>> > that improvements would become available under the same terms as well.
>> If KHTML licensed under GPL in the first place, Apple wouldn't interested
>> to take its source code and enhance it.
> That wouldn't have made sense in the first place, would it?
> A HTML render engine is clearly something that is used by developers rather
> than end users directly, hence falling under the platform consideration of the
> license policy.
>> > Obviously we at KDE (myself included) wouldn't put tons of our code under
>> > LGPL
>> > license terms if we thought it would be bad license, wouldn't we?
>> From this point of view, I think we are same. I never persuade LXDE-Qt
>> developers to use permissive license. I only convinced them to use LGPL
>> instead of GPL, both for libraries and for its native (non-3rd party)
> Sure, I don't have any issue with that.
> I just don't see what difference it would make, application code is not
> something anyone will link against, any modification is equally affected by
> LGPL or GPL license terms.
This indeed makes differences.
Sometimes you may want to take some code from a GPL'd application, and
put that piece of code in your own library. It's not a rare case.
If your lib is LGPL, you cannot reuse GPL'd code in it. Otherwise your
lib will be infected and need to use GPL instead.
Using a more permissive license make your code easier to utilize for
others, and this is always good. The drawback, however, is you cannot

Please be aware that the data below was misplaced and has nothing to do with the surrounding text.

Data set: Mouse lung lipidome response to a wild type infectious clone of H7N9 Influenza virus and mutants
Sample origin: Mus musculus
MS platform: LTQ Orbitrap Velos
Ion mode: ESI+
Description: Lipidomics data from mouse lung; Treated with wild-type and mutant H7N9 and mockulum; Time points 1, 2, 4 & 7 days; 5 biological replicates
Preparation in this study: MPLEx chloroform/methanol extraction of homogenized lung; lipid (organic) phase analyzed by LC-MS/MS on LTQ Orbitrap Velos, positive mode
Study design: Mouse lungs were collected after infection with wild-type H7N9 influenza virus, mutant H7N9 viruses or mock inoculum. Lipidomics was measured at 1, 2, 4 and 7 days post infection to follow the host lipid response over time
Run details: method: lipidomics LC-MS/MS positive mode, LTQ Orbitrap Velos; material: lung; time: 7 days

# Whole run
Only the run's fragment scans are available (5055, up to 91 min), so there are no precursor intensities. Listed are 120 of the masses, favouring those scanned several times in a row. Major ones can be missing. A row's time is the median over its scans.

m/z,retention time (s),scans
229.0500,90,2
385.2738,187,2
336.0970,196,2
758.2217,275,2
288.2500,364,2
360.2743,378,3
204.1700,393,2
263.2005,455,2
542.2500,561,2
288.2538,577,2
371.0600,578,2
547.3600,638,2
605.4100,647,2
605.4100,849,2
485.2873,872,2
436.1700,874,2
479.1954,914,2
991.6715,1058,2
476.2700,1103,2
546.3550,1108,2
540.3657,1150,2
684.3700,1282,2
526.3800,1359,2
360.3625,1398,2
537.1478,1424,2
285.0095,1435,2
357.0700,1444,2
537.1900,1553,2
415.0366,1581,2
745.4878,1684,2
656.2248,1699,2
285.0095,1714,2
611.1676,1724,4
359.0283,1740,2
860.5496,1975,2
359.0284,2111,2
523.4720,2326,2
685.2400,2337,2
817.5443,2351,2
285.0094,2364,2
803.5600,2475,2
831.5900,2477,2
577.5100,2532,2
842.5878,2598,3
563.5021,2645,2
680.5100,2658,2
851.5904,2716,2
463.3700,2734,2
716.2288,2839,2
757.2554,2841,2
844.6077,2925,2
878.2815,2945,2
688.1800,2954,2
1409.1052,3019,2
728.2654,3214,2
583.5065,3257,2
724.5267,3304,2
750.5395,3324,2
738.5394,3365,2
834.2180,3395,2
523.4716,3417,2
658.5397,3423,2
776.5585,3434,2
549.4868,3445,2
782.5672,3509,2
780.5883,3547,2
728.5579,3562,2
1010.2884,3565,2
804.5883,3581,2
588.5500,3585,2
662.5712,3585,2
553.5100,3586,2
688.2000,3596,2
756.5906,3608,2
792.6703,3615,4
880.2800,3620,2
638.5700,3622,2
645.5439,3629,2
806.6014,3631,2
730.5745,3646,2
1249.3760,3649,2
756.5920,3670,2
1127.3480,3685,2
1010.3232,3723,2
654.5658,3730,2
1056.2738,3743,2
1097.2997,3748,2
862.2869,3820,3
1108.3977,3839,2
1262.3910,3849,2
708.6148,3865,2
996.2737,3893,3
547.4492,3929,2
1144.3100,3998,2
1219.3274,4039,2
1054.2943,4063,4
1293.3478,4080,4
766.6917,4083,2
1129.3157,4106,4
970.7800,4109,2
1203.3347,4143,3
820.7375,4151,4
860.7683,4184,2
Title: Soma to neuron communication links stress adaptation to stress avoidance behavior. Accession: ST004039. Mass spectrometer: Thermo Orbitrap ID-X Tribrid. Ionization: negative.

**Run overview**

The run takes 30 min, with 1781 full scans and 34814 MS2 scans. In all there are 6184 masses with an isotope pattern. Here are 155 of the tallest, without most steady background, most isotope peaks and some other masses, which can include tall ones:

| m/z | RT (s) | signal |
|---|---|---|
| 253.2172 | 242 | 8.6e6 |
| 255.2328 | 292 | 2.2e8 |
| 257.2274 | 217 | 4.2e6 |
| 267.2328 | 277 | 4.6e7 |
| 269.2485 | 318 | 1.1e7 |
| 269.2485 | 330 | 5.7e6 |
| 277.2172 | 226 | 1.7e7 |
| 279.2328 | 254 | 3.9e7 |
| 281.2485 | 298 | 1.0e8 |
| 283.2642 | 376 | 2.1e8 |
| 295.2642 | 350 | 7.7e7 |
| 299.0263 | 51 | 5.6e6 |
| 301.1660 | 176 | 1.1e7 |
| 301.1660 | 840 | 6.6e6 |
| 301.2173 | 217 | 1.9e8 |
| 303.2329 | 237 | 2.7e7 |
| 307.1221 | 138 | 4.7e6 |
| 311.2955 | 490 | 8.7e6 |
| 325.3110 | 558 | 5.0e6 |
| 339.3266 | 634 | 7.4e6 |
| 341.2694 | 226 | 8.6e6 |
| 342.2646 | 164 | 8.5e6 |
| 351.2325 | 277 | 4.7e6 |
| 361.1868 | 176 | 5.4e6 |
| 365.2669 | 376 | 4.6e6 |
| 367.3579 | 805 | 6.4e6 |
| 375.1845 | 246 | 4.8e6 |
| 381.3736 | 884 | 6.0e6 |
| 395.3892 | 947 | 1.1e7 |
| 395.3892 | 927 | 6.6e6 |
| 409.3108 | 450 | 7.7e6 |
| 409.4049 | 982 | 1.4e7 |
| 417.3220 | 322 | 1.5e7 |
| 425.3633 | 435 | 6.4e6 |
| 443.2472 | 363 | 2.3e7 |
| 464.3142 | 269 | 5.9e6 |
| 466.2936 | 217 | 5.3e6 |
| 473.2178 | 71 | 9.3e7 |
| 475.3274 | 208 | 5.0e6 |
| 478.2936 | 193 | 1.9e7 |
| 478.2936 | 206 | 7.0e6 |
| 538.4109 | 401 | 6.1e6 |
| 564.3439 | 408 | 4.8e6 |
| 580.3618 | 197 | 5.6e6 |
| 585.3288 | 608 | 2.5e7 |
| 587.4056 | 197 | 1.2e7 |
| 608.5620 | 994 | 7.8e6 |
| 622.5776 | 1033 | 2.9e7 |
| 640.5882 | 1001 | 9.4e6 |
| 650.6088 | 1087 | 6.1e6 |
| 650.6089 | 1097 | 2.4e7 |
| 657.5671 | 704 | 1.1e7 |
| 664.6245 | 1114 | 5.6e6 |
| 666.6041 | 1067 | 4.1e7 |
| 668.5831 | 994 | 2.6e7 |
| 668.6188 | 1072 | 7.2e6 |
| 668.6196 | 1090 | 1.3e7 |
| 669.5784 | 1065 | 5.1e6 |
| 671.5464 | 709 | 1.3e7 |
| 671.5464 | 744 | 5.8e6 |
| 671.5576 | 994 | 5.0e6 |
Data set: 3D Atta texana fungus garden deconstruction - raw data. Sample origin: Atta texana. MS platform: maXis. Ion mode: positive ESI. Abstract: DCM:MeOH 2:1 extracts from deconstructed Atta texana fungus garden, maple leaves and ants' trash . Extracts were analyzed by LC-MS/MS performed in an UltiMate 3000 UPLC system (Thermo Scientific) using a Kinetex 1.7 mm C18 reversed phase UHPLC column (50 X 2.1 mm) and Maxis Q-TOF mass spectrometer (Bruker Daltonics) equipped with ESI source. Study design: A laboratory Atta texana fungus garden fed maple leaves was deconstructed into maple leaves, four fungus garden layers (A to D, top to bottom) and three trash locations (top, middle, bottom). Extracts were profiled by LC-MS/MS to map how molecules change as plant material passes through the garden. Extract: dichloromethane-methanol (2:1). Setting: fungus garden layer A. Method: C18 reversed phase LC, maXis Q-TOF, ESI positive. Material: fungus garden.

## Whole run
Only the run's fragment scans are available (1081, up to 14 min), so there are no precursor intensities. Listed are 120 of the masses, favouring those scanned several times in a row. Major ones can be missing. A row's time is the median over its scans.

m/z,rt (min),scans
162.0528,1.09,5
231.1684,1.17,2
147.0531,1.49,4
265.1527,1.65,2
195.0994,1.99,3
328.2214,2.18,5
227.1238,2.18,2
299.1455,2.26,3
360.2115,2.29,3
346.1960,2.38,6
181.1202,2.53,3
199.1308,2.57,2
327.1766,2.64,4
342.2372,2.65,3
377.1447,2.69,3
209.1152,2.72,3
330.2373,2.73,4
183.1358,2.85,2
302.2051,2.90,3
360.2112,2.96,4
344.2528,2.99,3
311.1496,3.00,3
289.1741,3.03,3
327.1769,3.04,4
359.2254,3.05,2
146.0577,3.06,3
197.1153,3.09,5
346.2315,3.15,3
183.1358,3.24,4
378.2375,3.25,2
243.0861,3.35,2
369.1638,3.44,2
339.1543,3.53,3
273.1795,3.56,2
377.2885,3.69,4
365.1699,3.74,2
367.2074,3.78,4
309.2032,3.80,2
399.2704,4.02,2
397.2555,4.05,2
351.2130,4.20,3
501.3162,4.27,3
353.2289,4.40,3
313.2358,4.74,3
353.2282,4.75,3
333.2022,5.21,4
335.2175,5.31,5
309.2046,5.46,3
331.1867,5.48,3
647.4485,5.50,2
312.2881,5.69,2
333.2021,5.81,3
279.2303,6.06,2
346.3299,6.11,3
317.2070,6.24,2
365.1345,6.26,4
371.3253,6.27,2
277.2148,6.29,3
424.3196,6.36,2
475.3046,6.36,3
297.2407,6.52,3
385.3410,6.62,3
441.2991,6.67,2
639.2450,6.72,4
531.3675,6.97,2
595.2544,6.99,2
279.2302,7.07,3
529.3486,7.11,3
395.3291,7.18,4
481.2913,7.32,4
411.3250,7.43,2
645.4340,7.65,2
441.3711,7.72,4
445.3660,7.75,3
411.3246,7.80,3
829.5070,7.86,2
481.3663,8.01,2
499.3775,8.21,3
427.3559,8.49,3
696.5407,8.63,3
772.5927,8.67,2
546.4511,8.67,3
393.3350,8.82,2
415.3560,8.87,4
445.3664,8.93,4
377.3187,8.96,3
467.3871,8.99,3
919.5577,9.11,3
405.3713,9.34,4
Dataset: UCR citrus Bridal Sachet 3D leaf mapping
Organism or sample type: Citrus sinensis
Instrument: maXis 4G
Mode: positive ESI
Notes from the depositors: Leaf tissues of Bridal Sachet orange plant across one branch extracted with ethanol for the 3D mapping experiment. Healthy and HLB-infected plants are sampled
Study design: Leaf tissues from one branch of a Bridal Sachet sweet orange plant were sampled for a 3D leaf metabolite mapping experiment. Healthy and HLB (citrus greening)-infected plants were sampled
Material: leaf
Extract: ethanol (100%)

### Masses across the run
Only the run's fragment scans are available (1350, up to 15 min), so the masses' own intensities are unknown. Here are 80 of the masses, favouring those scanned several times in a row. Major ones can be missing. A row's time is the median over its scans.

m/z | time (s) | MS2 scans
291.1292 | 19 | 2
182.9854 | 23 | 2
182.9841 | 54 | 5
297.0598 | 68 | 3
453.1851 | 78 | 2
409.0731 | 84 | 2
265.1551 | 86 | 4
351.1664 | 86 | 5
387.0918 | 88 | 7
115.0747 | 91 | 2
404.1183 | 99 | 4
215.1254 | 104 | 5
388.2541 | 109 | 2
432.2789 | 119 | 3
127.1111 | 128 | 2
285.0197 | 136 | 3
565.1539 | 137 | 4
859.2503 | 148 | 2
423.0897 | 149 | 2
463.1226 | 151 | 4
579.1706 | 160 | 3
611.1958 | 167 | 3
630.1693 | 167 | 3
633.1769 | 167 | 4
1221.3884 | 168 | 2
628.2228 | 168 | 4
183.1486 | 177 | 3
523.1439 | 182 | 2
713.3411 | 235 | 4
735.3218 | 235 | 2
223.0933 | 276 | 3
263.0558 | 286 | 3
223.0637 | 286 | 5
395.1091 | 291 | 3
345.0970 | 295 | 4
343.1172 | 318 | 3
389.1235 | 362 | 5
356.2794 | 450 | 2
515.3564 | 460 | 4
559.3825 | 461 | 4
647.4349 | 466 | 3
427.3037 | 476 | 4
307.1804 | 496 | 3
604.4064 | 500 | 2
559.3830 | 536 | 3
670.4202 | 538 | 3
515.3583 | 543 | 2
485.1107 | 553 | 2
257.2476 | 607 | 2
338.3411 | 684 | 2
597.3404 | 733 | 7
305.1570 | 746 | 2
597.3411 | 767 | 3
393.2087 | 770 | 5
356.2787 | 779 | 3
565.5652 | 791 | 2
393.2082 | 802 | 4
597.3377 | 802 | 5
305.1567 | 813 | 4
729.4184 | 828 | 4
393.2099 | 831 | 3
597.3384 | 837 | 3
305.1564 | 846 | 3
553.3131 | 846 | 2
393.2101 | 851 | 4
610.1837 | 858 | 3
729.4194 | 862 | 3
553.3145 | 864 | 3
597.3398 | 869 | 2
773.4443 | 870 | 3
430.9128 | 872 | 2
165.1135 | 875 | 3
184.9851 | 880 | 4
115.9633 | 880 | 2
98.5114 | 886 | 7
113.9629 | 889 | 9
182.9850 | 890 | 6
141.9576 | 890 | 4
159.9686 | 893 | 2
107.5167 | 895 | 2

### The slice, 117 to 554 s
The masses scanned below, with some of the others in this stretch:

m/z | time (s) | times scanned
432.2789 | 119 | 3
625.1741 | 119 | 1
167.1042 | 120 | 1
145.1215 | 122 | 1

reuse any infectious GPL code from other projects.
We may gain more users and possibly more developers who like a more
permissive license, but we lose much potentially reusable code at the
Making lib code LGPL is reasonable and I support the idea.
Making application code LGPL is also reasonable since it's possible in
the future to move some code from the app to a lib, and keep it LGPL.
However, one should consider the risk that we'll not be able to reuse
GPL'd code from others.
In conclusion, I support the idea of:
1. libs use LGPL or MIT
2. apps can use GPL or LGPL.
3. develop new apps with LGPL if possible, and do not relicense
existing GPL'd apps.
4. linking GPL and LGPL'd components is easy. Just use dbus. Calling a
GPL'd program from a non-GPL one via dbus is perfectly legal and do
not involve lib linking at all. It's safe for system services to be in
GPL as long as it can be called via IPC.
>> > Sure, but that isn't a licensing problem. KDE software, for example, is
>> > being used on operating system ranging from extremely persmissive to
>> > fully proprietary.
>> Sometimes license can become a problem. The depreciation of GCC in FreeBSD
>> base system is one of the example. And I never hear a fully proprietary
>> operating system with copyleft component in it.
> KDE software is known to run on proprietary platforms such as Mac OSX or
> Microsoft Windows, WebKit is known to be part of Mac OSX, Apple iOS, and
> Kevin Krammer, KDE developer, xdg-utils developer
> KDE user support, developer mentoring